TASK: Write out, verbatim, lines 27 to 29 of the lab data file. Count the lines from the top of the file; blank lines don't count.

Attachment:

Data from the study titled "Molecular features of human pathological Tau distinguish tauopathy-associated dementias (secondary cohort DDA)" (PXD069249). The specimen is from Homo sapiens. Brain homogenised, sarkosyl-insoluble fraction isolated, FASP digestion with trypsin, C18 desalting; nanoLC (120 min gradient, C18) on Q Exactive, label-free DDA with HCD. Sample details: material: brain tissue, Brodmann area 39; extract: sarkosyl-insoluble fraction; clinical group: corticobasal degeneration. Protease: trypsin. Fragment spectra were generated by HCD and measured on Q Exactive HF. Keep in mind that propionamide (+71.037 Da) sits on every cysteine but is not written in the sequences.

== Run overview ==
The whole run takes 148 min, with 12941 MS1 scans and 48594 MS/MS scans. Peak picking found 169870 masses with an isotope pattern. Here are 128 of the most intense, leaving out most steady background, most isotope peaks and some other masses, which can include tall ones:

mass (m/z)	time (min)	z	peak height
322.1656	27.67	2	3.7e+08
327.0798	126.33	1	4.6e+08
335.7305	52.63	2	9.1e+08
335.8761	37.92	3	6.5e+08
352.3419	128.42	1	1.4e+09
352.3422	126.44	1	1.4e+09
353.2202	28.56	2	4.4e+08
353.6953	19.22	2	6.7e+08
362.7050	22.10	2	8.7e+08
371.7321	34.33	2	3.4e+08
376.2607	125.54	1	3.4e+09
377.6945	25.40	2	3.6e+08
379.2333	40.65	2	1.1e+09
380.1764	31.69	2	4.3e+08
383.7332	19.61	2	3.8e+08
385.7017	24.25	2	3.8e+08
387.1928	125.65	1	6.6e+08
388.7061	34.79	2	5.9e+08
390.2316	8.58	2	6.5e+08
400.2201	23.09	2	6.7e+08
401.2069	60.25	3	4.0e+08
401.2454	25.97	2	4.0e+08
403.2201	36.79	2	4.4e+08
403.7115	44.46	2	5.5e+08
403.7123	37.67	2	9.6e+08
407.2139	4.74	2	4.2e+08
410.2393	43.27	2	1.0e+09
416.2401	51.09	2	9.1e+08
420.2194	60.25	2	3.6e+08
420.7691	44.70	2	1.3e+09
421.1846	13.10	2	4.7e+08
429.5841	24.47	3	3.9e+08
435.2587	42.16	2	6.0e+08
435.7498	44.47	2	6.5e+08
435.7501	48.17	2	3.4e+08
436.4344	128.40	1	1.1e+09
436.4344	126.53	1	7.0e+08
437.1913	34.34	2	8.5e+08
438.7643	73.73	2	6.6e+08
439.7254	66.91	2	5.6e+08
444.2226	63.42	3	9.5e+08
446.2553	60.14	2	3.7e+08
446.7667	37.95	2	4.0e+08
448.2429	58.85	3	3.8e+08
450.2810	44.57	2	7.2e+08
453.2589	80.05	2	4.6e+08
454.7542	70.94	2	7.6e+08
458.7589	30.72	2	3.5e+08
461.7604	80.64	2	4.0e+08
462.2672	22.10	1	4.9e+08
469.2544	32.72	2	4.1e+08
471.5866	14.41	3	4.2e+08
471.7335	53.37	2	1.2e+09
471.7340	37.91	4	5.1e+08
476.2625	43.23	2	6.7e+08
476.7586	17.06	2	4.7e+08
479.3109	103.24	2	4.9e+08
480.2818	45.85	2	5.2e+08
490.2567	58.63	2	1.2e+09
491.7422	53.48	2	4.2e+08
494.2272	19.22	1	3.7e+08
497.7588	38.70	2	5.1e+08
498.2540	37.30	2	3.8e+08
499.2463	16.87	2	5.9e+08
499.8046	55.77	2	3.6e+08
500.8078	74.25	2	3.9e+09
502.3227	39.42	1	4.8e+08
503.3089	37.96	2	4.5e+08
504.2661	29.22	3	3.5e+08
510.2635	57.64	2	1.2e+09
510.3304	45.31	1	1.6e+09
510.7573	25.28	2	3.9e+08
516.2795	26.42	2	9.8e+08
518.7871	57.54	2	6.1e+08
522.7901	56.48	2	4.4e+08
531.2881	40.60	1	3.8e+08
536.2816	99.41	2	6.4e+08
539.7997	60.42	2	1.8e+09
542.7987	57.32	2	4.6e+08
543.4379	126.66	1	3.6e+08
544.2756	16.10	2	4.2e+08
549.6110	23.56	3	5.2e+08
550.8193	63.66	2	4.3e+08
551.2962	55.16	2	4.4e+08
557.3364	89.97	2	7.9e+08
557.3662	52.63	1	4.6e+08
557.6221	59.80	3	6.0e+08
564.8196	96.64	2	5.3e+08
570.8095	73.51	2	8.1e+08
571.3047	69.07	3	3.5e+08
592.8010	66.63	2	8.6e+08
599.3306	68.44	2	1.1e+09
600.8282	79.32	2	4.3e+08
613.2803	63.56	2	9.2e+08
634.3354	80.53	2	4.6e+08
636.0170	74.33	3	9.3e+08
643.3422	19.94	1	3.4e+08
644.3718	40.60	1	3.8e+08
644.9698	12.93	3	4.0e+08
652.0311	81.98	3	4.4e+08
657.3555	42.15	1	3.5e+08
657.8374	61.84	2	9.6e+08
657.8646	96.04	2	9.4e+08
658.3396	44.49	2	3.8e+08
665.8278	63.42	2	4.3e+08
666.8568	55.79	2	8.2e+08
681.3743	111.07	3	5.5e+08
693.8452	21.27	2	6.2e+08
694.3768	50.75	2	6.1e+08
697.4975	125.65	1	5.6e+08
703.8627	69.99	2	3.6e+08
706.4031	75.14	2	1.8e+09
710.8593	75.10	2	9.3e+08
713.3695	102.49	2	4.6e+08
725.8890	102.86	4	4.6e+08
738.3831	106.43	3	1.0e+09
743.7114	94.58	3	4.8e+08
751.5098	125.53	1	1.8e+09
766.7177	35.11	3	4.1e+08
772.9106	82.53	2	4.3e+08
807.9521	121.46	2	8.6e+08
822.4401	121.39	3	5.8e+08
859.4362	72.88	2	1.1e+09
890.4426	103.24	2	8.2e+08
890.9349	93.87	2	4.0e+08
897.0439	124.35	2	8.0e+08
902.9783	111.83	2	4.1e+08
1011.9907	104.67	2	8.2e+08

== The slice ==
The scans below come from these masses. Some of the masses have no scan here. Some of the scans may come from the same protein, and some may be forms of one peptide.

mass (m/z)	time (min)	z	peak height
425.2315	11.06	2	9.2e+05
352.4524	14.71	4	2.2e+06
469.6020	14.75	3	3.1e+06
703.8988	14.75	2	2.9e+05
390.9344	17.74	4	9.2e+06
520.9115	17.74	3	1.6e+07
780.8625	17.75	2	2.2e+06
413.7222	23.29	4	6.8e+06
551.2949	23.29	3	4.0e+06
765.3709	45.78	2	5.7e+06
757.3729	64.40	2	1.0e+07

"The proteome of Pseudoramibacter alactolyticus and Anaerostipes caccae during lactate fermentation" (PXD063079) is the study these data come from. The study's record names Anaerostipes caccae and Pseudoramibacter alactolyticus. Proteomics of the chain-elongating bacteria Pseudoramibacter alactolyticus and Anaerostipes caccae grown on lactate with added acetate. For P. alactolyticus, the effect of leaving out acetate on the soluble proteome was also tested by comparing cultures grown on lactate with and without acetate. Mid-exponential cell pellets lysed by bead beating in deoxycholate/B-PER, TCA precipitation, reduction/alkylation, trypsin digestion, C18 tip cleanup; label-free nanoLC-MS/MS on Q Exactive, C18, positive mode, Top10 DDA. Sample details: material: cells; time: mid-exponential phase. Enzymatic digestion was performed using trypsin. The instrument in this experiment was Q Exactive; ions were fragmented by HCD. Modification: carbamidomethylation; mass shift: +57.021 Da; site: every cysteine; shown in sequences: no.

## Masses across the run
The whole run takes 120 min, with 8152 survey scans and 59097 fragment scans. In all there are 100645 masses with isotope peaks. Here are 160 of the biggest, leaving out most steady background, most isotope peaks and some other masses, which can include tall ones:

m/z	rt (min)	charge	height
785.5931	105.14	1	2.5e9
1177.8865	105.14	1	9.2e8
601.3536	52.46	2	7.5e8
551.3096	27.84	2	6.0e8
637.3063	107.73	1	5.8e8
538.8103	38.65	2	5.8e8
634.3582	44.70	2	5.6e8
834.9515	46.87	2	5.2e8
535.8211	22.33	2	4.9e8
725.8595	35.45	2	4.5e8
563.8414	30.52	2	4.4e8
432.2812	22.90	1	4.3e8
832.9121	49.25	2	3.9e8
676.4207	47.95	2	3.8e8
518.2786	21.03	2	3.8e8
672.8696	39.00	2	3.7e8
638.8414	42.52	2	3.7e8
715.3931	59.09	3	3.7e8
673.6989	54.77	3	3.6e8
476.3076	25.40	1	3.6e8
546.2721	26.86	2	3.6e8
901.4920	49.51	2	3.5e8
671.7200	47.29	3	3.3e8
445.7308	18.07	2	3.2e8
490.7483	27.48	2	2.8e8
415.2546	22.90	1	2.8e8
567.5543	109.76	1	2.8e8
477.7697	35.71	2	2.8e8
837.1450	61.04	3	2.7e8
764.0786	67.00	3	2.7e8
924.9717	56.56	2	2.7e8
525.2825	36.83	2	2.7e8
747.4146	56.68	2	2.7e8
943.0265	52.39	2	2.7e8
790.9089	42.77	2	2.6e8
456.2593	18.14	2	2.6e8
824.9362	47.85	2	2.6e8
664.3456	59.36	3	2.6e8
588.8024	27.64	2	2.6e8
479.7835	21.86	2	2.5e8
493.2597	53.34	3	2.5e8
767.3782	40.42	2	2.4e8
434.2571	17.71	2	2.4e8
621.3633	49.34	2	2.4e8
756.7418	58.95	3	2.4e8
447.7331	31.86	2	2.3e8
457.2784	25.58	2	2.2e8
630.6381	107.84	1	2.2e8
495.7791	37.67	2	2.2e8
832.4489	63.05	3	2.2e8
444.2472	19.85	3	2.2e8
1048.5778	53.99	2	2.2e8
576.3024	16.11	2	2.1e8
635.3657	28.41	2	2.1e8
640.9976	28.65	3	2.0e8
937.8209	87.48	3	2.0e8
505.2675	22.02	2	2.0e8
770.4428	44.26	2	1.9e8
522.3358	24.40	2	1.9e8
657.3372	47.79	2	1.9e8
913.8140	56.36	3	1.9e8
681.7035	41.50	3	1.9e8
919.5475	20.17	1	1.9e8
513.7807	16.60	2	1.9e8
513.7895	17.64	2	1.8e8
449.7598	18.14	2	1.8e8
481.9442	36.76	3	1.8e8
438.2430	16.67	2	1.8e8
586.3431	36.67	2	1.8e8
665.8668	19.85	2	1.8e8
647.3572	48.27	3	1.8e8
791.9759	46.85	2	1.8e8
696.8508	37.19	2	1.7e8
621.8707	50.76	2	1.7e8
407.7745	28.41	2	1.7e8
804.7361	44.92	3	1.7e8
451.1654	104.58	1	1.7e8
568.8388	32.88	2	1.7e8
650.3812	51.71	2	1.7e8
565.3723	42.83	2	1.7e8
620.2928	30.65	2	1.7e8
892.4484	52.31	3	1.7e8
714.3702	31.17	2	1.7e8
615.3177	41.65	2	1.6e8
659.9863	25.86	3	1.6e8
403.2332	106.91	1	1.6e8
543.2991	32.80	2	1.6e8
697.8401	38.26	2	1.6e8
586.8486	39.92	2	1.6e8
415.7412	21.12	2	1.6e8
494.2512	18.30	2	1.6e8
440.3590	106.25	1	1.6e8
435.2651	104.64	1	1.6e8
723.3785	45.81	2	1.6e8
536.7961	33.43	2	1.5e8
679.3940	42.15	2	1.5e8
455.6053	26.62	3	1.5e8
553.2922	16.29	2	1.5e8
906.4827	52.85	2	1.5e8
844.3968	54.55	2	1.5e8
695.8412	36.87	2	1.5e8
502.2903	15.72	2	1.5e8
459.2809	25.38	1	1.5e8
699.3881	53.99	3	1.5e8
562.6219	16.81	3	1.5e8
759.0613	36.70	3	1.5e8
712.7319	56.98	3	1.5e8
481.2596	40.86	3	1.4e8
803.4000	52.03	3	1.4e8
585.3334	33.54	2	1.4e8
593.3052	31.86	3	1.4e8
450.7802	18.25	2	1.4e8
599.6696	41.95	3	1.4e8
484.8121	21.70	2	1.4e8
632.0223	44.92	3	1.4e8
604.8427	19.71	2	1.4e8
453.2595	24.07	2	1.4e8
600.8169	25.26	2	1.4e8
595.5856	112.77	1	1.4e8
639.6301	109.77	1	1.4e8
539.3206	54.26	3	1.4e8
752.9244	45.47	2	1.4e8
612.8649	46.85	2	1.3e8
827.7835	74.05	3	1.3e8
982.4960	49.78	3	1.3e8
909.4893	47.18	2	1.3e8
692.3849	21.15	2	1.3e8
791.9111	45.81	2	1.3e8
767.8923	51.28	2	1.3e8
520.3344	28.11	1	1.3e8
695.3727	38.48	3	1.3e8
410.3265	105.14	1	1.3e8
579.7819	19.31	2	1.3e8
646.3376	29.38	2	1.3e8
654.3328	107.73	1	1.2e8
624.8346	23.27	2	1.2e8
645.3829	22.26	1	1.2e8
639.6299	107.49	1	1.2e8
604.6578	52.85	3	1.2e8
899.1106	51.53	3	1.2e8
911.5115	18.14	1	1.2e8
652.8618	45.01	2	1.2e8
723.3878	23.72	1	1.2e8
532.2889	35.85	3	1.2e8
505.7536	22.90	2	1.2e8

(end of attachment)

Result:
403.2201	36.79	2	4.4e+08
403.7115	44.46	2	5.5e+08
403.7123	37.67	2	9.6e+08